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Encyclopedia Of Arkansas Minute: Mamie Clark

Mamie Phipps was born October 18, 1917, in Hot Springs. While studying math and physics at Howard University, she met psychology student Kenneth Clark, leading her to change her major; they married in 1937.

Mamie Clark earned her master’s in psychology with a thesis focusing on an experiment in which she presented African American children with a Black doll and a white doll to see which they picked. She found that Black children “became aware of their racial identity at about age three, and—simultaneously with their awareness of racial identity—acquired a negative self image.” This research helped in the Brown v. Board of Education case declaring that integrated schools cause “a feeling of inferiority” in Black students.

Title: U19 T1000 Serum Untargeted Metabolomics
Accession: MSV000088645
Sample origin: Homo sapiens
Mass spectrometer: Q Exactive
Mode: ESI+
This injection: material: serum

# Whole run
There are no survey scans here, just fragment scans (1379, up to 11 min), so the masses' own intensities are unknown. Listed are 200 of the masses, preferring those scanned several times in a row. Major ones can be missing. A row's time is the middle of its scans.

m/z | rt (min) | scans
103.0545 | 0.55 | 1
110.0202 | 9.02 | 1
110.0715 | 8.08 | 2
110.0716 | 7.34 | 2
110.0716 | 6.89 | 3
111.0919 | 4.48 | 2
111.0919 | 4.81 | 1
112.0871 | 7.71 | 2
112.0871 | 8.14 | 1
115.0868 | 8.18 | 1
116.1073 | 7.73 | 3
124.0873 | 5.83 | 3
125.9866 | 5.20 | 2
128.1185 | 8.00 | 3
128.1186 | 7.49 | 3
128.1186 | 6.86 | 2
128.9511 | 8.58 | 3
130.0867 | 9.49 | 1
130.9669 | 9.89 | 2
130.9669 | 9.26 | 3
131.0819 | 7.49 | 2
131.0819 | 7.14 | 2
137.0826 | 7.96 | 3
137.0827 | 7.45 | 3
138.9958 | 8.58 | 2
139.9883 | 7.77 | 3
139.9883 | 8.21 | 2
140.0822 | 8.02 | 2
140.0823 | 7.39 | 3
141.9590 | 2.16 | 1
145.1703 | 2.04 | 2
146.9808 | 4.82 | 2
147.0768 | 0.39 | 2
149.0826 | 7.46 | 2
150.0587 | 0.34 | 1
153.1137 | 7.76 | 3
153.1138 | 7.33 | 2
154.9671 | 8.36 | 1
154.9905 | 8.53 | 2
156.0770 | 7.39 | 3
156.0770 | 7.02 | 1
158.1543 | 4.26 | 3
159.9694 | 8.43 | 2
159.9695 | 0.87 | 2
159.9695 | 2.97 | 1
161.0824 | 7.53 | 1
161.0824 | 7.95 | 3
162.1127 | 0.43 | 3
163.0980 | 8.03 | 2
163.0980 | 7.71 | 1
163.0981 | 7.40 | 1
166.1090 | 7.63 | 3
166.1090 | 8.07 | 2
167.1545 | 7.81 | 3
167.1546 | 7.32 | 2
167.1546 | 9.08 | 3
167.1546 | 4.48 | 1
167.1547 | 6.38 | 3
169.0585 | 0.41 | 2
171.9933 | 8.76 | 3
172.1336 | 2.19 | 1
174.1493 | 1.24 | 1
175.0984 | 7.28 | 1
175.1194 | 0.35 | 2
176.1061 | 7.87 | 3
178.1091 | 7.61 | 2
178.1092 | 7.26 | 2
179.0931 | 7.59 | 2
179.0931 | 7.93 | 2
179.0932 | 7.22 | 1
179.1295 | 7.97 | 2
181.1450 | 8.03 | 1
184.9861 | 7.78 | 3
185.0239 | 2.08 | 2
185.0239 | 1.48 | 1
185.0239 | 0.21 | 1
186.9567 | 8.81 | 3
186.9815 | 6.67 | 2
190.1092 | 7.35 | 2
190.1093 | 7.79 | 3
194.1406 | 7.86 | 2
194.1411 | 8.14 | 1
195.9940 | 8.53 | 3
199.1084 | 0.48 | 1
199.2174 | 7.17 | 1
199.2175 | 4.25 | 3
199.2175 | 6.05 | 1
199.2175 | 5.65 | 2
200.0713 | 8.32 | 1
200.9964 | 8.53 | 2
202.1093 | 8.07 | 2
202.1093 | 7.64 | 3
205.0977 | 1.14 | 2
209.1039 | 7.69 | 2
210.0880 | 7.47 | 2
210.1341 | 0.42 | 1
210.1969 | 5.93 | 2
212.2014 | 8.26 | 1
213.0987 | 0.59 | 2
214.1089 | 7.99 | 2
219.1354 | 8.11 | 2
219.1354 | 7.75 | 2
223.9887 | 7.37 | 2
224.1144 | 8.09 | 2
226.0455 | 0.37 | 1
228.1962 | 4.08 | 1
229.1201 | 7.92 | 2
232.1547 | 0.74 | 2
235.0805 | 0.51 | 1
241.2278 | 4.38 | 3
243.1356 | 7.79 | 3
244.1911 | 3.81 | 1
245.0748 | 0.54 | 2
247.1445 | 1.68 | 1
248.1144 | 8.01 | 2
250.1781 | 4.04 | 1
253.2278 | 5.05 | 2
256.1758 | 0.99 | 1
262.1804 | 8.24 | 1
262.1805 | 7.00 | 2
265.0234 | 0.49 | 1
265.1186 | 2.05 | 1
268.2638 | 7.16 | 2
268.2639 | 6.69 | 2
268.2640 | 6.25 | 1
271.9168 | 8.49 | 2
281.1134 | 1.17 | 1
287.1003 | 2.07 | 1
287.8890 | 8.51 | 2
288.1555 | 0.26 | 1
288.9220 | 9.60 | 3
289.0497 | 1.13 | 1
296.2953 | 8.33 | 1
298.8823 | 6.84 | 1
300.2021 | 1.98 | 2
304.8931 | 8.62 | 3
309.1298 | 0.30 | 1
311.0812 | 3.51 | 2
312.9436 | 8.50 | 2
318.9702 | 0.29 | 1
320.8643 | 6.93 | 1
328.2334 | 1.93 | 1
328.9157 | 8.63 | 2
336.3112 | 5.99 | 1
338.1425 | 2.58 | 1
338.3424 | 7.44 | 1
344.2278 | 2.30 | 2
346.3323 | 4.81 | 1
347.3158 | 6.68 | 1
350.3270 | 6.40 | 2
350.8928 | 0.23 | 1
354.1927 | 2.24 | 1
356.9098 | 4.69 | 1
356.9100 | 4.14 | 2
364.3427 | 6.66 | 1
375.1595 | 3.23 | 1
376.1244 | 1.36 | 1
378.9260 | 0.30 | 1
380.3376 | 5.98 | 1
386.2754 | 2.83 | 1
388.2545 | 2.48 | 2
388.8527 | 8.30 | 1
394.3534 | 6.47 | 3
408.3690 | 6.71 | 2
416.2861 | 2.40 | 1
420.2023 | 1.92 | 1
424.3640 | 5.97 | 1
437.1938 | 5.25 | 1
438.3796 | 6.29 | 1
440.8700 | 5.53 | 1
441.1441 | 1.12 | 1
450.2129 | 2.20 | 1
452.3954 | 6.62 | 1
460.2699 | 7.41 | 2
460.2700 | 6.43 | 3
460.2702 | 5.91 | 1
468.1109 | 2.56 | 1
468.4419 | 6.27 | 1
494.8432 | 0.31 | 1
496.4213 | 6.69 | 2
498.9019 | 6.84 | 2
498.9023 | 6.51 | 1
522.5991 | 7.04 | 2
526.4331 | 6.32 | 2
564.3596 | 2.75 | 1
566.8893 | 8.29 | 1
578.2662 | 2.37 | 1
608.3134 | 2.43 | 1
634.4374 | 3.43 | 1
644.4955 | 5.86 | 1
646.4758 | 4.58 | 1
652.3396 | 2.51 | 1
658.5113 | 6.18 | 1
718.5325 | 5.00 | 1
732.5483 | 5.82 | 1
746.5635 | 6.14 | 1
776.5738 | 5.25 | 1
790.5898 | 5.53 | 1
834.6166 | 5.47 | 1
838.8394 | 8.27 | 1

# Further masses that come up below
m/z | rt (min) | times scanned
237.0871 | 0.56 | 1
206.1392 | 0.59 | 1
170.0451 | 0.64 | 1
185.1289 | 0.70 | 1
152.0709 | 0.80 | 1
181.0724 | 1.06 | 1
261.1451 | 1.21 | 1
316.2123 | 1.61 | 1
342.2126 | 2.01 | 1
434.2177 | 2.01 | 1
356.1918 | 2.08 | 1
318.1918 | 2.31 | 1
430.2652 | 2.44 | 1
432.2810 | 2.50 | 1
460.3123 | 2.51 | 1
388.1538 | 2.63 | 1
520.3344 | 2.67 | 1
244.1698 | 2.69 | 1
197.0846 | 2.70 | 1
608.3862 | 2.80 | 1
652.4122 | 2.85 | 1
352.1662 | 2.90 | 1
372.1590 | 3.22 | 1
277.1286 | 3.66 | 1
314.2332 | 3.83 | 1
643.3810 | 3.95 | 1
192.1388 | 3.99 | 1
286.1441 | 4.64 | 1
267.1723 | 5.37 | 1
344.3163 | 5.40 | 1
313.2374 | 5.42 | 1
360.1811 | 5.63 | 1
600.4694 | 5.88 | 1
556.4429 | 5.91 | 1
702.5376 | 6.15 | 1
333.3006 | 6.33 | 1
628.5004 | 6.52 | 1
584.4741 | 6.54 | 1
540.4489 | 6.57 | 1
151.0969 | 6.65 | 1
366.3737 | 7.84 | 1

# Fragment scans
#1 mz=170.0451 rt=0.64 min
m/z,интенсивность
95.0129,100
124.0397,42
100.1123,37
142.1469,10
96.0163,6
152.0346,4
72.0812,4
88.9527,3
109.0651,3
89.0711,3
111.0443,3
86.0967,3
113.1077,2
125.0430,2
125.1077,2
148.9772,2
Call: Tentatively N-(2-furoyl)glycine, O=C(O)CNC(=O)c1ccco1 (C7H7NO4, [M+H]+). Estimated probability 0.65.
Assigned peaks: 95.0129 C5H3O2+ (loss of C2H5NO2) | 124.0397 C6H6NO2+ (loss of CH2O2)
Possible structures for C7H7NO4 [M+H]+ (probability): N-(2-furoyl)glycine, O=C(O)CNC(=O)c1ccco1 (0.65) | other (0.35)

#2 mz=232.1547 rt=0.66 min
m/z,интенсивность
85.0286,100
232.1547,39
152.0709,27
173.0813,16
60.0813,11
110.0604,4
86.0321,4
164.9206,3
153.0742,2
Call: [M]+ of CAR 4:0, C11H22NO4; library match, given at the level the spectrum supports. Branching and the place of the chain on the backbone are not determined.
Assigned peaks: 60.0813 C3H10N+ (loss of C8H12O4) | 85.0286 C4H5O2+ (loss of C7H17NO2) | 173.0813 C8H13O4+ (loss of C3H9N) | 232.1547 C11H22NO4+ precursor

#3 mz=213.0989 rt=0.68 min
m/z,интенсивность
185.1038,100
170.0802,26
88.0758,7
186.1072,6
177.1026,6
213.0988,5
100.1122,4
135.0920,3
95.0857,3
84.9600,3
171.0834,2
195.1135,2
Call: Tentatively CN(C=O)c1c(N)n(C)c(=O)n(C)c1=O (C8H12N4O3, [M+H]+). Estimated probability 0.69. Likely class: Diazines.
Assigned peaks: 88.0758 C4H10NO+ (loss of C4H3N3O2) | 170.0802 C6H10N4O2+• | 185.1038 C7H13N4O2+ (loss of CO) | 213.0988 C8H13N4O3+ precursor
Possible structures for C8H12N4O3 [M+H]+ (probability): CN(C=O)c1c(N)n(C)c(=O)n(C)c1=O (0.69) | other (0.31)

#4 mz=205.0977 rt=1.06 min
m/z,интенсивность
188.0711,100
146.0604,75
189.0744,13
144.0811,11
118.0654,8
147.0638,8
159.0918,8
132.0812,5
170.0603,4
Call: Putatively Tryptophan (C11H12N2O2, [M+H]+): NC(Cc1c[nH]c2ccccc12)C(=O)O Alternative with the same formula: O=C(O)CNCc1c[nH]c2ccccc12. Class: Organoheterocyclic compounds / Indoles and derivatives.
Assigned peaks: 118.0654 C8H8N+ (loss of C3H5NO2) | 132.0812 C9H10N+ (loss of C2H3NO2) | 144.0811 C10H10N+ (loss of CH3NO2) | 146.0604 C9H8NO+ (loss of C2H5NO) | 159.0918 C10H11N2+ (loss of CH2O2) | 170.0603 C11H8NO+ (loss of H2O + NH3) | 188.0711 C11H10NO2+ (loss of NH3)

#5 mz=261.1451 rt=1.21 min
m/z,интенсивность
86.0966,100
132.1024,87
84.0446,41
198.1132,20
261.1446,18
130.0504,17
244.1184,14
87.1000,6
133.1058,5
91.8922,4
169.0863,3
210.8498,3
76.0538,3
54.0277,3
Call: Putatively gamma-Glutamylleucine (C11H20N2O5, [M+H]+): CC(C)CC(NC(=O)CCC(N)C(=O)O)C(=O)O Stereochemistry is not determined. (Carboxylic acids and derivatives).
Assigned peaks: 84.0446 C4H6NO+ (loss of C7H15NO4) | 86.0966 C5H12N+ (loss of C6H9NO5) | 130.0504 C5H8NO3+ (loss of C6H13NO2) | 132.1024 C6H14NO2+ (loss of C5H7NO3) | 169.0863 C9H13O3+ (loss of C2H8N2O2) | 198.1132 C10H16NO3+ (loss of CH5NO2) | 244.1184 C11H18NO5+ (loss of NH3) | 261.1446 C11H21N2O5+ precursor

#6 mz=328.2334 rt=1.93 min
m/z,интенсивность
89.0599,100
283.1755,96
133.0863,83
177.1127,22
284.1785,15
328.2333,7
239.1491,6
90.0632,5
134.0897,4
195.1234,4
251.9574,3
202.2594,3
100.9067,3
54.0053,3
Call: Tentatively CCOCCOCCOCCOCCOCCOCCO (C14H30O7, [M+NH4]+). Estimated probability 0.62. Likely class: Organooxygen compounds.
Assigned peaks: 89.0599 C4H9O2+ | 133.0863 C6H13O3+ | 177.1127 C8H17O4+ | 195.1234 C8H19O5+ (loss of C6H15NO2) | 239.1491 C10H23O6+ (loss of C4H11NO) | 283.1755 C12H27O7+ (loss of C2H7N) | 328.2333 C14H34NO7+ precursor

She went on to earn a doctorate at Columbia and with her husband established a Harlem center offering psychological help for poor Black children. Dr. Clark’s work with minority youths ushered in new approaches to treatment. She died in 1983.

You can read the entire Encyclopedia of Arkansas entry at encyclopediaofarkansas.net/entries/mamie-katherine-phipps-clark-2938.

Mark Christ produces and hosts Encyclopedia of Arkansas Minute on KUAR. He is head of adult programming for the Central Arkansas Library System. He previously served as community outreach director for the Arkansas Historic Preservation Program, which he joined in 1990 after eight years as a journalist.